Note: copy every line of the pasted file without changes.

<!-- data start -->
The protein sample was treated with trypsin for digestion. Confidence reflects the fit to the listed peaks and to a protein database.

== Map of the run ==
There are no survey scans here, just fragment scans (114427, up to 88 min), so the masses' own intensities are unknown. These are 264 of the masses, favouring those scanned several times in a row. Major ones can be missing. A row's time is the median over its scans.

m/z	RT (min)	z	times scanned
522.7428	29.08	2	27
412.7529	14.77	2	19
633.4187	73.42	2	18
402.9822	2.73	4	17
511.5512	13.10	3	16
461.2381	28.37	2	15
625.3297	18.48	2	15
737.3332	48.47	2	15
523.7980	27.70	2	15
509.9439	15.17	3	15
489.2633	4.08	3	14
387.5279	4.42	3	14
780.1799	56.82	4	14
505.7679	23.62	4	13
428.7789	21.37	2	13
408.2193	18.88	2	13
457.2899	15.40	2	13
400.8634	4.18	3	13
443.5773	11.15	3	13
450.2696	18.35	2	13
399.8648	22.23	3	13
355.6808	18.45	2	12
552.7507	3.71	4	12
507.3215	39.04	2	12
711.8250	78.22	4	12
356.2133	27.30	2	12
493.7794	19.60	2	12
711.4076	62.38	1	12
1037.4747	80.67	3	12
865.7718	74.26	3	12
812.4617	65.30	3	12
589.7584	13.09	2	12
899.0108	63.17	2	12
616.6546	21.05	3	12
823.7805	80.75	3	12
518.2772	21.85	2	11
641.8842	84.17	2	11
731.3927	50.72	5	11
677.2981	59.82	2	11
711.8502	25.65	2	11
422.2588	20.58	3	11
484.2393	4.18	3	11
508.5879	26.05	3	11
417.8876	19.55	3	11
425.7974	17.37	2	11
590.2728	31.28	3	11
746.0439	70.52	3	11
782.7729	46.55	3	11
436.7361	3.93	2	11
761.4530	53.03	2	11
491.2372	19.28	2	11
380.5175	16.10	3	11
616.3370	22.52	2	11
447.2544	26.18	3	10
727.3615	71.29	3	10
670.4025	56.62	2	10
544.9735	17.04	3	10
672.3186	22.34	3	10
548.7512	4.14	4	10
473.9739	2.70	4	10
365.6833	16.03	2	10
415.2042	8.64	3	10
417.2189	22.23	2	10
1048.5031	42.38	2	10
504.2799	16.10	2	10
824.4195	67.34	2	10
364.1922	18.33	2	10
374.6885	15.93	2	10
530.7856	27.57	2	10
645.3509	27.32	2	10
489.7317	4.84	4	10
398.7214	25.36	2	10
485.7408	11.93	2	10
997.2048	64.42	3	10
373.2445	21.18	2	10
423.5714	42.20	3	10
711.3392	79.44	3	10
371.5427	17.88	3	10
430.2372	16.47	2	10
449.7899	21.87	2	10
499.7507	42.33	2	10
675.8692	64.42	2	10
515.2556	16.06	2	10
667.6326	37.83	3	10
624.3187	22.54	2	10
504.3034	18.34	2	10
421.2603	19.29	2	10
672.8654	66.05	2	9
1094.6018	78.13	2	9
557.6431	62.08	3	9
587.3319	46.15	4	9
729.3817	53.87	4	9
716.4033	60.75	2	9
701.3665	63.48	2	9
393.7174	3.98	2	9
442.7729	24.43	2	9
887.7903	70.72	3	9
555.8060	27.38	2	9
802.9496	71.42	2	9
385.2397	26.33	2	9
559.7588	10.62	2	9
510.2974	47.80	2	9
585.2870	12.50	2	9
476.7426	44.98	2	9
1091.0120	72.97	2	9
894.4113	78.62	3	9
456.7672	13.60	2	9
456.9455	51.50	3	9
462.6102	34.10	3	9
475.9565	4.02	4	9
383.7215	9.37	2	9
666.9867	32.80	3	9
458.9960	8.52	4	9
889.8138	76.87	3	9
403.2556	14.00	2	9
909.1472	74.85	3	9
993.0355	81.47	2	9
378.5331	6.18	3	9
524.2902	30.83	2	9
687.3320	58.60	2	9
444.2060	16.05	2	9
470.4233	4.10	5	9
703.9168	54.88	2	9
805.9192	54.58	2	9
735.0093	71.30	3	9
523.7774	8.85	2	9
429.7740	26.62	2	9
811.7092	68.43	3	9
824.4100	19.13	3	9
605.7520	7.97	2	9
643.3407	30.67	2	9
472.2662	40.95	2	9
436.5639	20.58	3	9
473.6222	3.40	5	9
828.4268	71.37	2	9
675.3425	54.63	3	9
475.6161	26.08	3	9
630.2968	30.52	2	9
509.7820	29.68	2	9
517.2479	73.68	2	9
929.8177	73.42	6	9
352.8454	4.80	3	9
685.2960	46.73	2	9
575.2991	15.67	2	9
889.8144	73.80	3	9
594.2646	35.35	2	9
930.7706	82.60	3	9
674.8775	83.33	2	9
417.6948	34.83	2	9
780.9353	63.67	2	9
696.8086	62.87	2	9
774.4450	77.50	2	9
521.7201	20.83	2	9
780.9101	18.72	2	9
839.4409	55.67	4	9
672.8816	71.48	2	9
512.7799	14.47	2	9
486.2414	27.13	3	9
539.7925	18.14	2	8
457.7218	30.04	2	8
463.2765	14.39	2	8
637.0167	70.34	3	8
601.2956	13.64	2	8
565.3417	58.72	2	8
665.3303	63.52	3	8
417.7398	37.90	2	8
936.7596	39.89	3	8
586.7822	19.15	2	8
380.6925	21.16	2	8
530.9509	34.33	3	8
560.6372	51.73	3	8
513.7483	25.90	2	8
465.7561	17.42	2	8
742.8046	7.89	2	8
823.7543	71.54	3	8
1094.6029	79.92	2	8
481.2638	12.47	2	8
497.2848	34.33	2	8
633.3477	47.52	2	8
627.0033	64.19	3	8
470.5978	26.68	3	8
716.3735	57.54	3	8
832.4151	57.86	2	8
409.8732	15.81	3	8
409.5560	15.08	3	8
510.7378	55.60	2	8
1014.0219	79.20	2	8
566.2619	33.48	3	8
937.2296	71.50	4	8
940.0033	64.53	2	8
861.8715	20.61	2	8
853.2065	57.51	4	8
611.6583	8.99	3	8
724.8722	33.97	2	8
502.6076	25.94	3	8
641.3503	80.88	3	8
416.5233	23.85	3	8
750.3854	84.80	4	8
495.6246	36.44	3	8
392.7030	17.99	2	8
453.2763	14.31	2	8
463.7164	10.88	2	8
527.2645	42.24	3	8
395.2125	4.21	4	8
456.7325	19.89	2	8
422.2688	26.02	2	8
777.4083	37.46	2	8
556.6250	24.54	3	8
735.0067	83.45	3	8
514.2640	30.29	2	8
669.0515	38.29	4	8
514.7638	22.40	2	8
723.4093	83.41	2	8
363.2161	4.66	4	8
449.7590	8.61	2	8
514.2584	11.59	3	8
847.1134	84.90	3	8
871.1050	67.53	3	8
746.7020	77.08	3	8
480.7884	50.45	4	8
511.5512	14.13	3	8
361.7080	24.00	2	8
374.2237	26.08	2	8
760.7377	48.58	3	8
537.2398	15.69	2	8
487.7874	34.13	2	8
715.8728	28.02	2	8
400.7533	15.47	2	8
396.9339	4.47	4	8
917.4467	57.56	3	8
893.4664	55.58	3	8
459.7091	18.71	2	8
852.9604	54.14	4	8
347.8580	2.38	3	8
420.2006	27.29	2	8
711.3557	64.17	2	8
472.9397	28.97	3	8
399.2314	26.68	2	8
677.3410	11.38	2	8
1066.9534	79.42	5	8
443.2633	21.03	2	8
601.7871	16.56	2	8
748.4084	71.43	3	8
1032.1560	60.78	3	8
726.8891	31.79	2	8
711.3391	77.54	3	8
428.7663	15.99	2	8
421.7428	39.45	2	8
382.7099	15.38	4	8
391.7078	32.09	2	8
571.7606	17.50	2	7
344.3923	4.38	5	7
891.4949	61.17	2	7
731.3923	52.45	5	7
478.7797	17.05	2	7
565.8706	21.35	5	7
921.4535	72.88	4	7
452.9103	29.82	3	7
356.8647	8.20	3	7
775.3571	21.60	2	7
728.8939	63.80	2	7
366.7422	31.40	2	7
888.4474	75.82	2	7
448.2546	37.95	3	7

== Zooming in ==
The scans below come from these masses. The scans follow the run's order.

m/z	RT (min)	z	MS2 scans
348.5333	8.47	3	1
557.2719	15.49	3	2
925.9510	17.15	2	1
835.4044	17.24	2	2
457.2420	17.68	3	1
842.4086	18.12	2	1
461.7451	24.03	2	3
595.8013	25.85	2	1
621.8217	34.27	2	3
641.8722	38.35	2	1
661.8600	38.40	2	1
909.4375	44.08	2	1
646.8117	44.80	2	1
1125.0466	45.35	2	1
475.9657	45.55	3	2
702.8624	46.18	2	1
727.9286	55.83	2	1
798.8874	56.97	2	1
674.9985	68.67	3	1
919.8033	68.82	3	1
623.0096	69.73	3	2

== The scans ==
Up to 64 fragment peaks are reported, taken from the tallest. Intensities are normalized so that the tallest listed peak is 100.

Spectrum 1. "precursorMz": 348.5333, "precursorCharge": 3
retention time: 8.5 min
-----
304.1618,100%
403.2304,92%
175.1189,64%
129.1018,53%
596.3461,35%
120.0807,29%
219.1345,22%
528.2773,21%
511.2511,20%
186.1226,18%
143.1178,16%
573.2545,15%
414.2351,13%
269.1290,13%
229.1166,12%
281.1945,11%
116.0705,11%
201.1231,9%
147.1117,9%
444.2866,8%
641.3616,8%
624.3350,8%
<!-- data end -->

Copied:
The protein sample was treated with trypsin for digestion. Confidence reflects the fit to the listed peaks and to a protein database.

== Map of the run ==
There are no survey scans here, just fragment scans (114427, up to 88 min), so the masses' own intensities are unknown. These are 264 of the masses, favouring those scanned several times in a row. Major ones can be missing. A row's time is the median over its scans.

m/z	RT (min)	z	times scanned
522.7428	29.08	2	27
412.7529	14.77	2	19
633.4187	73.42	2	18
402.9822	2.73	4	17
511.5512	13.10	3	16
461.2381	28.37	2	15
625.3297	18.48	2	15
737.3332	48.47	2	15
523.7980	27.70	2	15
509.9439	15.17	3	15
489.2633	4.08	3	14
387.5279	4.42	3	14
780.1799	56.82	4	14
505.7679	23.62	4	13
428.7789	21.37	2	13
408.2193	18.88	2	13
457.2899	15.40	2	13
400.8634	4.18	3	13
443.5773	11.15	3	13
450.2696	18.35	2	13
399.8648	22.23	3	13
355.6808	18.45	2	12
552.7507	3.71	4	12
507.3215	39.04	2	12
711.8250	78.22	4	12
356.2133	27.30	2	12
493.7794	19.60	2	12
711.4076	62.38	1	12
1037.4747	80.67	3	12
865.7718	74.26	3	12
812.4617	65.30	3	12
589.7584	13.09	2	12
899.0108	63.17	2	12
616.6546	21.05	3	12
823.7805	80.75	3	12
518.2772	21.85	2	11
641.8842	84.17	2	11
731.3927	50.72	5	11
677.2981	59.82	2	11
711.8502	25.65	2	11
422.2588	20.58	3	11
484.2393	4.18	3	11
508.5879	26.05	3	11
417.8876	19.55	3	11
425.7974	17.37	2	11
590.2728	31.28	3	11
746.0439	70.52	3	11
782.7729	46.55	3	11
436.7361	3.93	2	11
761.4530	53.03	2	11
491.2372	19.28	2	11
380.5175	16.10	3	11
616.3370	22.52	2	11
447.2544	26.18	3	10
727.3615	71.29	3	10
670.4025	56.62	2	10
544.9735	17.04	3	10
672.3186	22.34	3	10
548.7512	4.14	4	10
473.9739	2.70	4	10
365.6833	16.03	2	10
415.2042	8.64	3	10
417.2189	22.23	2	10
1048.5031	42.38	2	10
504.2799	16.10	2	10
824.4195	67.34	2	10
364.1922	18.33	2	10
374.6885	15.93	2	10
530.7856	27.57	2	10
645.3509	27.32	2	10
489.7317	4.84	4	10
398.7214	25.36	2	10
485.7408	11.93	2	10
997.2048	64.42	3	10
373.2445	21.18	2	10
423.5714	42.20	3	10
711.3392	79.44	3	10
371.5427	17.88	3	10
430.2372	16.47	2	10
449.7899	21.87	2	10
499.7507	42.33	2	10
675.8692	64.42	2	10
515.2556	16.06	2	10
667.6326	37.83	3	10
624.3187	22.54	2	10
504.3034	18.34	2	10
421.2603	19.29	2	10
672.8654	66.05	2	9
1094.6018	78.13	2	9
557.6431	62.08	3	9
587.3319	46.15	4	9
729.3817	53.87	4	9
716.4033	60.75	2	9
701.3665	63.48	2	9
393.7174	3.98	2	9
442.7729	24.43	2	9
887.7903	70.72	3	9
555.8060	27.38	2	9
802.9496	71.42	2	9
385.2397	26.33	2	9
559.7588	10.62	2	9
510.2974	47.80	2	9
585.2870	12.50	2	9
476.7426	44.98	2	9
1091.0120	72.97	2	9
894.4113	78.62	3	9
456.7672	13.60	2	9
456.9455	51.50	3	9
462.6102	34.10	3	9
475.9565	4.02	4	9
383.7215	9.37	2	9
666.9867	32.80	3	9
458.9960	8.52	4	9
889.8138	76.87	3	9
403.2556	14.00	2	9
909.1472	74.85	3	9
993.0355	81.47	2	9
378.5331	6.18	3	9
524.2902	30.83	2	9
687.3320	58.60	2	9
444.2060	16.05	2	9
470.4233	4.10	5	9
703.9168	54.88	2	9
805.9192	54.58	2	9
735.0093	71.30	3	9
523.7774	8.85	2	9
429.7740	26.62	2	9
811.7092	68.43	3	9
824.4100	19.13	3	9
605.7520	7.97	2	9
643.3407	30.67	2	9
472.2662	40.95	2	9
436.5639	20.58	3	9
473.6222	3.40	5	9
828.4268	71.37	2	9
675.3425	54.63	3	9
475.6161	26.08	3	9
630.2968	30.52	2	9
509.7820	29.68	2	9
517.2479	73.68	2	9
929.8177	73.42	6	9
352.8454	4.80	3	9
685.2960	46.73	2	9
575.2991	15.67	2	9
889.8144	73.80	3	9
594.2646	35.35	2	9
930.7706	82.60	3	9
674.8775	83.33	2	9
417.6948	34.83	2	9
780.9353	63.67	2	9
696.8086	62.87	2	9
774.4450	77.50	2	9
521.7201	20.83	2	9
780.9101	18.72	2	9
839.4409	55.67	4	9
672.8816	71.48	2	9
512.7799	14.47	2	9
486.2414	27.13	3	9
539.7925	18.14	2	8
457.7218	30.04	2	8
463.2765	14.39	2	8
637.0167	70.34	3	8
601.2956	13.64	2	8
565.3417	58.72	2	8
665.3303	63.52	3	8
417.7398	37.90	2	8
936.7596	39.89	3	8
586.7822	19.15	2	8
380.6925	21.16	2	8
530.9509	34.33	3	8
560.6372	51.73	3	8
513.7483	25.90	2	8
465.7561	17.42	2	8
742.8046	7.89	2	8
823.7543	71.54	3	8
1094.6029	79.92	2	8
481.2638	12.47	2	8
497.2848	34.33	2	8
633.3477	47.52	2	8
627.0033	64.19	3	8
470.5978	26.68	3	8
716.3735	57.54	3	8
832.4151	57.86	2	8
409.8732	15.81	3	8
409.5560	15.08	3	8
510.7378	55.60	2	8
1014.0219	79.20	2	8
566.2619	33.48	3	8
937.2296	71.50	4	8
940.0033	64.53	2	8
861.8715	20.61	2	8
853.2065	57.51	4	8
611.6583	8.99	3	8
724.8722	33.97	2	8
502.6076	25.94	3	8
641.3503	80.88	3	8
416.5233	23.85	3	8
750.3854	84.80	4	8
495.6246	36.44	3	8
392.7030	17.99	2	8
453.2763	14.31	2	8
463.7164	10.88	2	8
527.2645	42.24	3	8
395.2125	4.21	4	8
456.7325	19.89	2	8
422.2688	26.02	2	8
777.4083	37.46	2	8
556.6250	24.54	3	8
735.0067	83.45	3	8
514.2640	30.29	2	8
669.0515	38.29	4	8
514.7638	22.40	2	8
723.4093	83.41	2	8
363.2161	4.66	4	8
449.7590	8.61	2	8
514.2584	11.59	3	8
847.1134	84.90	3	8
871.1050	67.53	3	8
746.7020	77.08	3	8
480.7884	50.45	4	8
511.5512	14.13	3	8
361.7080	24.00	2	8
374.2237	26.08	2	8
760.7377	48.58	3	8
537.2398	15.69	2	8
487.7874	34.13	2	8
715.8728	28.02	2	8
400.7533	15.47	2	8
396.9339	4.47	4	8
917.4467	57.56	3	8
893.4664	55.58	3	8
459.7091	18.71	2	8
852.9604	54.14	4	8
347.8580	2.38	3	8
420.2006	27.29	2	8
711.3557	64.17	2	8
472.9397	28.97	3	8
399.2314	26.68	2	8
677.3410	11.38	2	8
1066.9534	79.42	5	8
443.2633	21.03	2	8
601.7871	16.56	2	8
748.4084	71.43	3	8
1032.1560	60.78	3	8
726.8891	31.79	2	8
711.3391	77.54	3	8
428.7663	15.99	2	8
421.7428	39.45	2	8
382.7099	15.38	4	8
391.7078	32.09	2	8
571.7606	17.50	2	7
344.3923	4.38	5	7
891.4949	61.17	2	7
731.3923	52.45	5	7
478.7797	17.05	2	7
565.8706	21.35	5	7
921.4535	72.88	4	7
452.9103	29.82	3	7
356.8647	8.20	3	7
775.3571	21.60	2	7
728.8939	63.80	2	7
366.7422	31.40	2	7
888.4474	75.82	2	7
448.2546	37.95	3	7

== Zooming in ==
The scans below come from these masses. The scans follow the run's order.

m/z	RT (min)	z	MS2 scans
348.5333	8.47	3	1
557.2719	15.49	3	2
925.9510	17.15	2	1
835.4044	17.24	2	2
457.2420	17.68	3	1
842.4086	18.12	2	1
461.7451	24.03	2	3
595.8013	25.85	2	1
621.8217	34.27	2	3
641.8722	38.35	2	1
661.8600	38.40	2	1
909.4375	44.08	2	1
646.8117	44.80	2	1
1125.0466	45.35	2	1
475.9657	45.55	3	2
702.8624	46.18	2	1
727.9286	55.83	2	1
798.8874	56.97	2	1
674.9985	68.67	3	1
919.8033	68.82	3	1
623.0096	69.73	3	2

== The scans ==
Up to 64 fragment peaks are reported, taken from the tallest. Intensities are normalized so that the tallest listed peak is 100.

Spectrum 1. "precursorMz": 348.5333, "precursorCharge": 3
retention time: 8.5 min
-----
304.1618,100%
403.2304,92%
175.1189,64%
129.1018,53%
596.3461,35%
120.0807,29%
219.1345,22%
528.2773,21%
511.2511,20%
186.1226,18%
143.1178,16%
573.2545,15%
414.2351,13%
269.1290,13%
229.1166,12%
281.1945,11%
116.0705,11%
201.1231,9%
147.1117,9%
444.2866,8%
641.3616,8%
624.3350,8%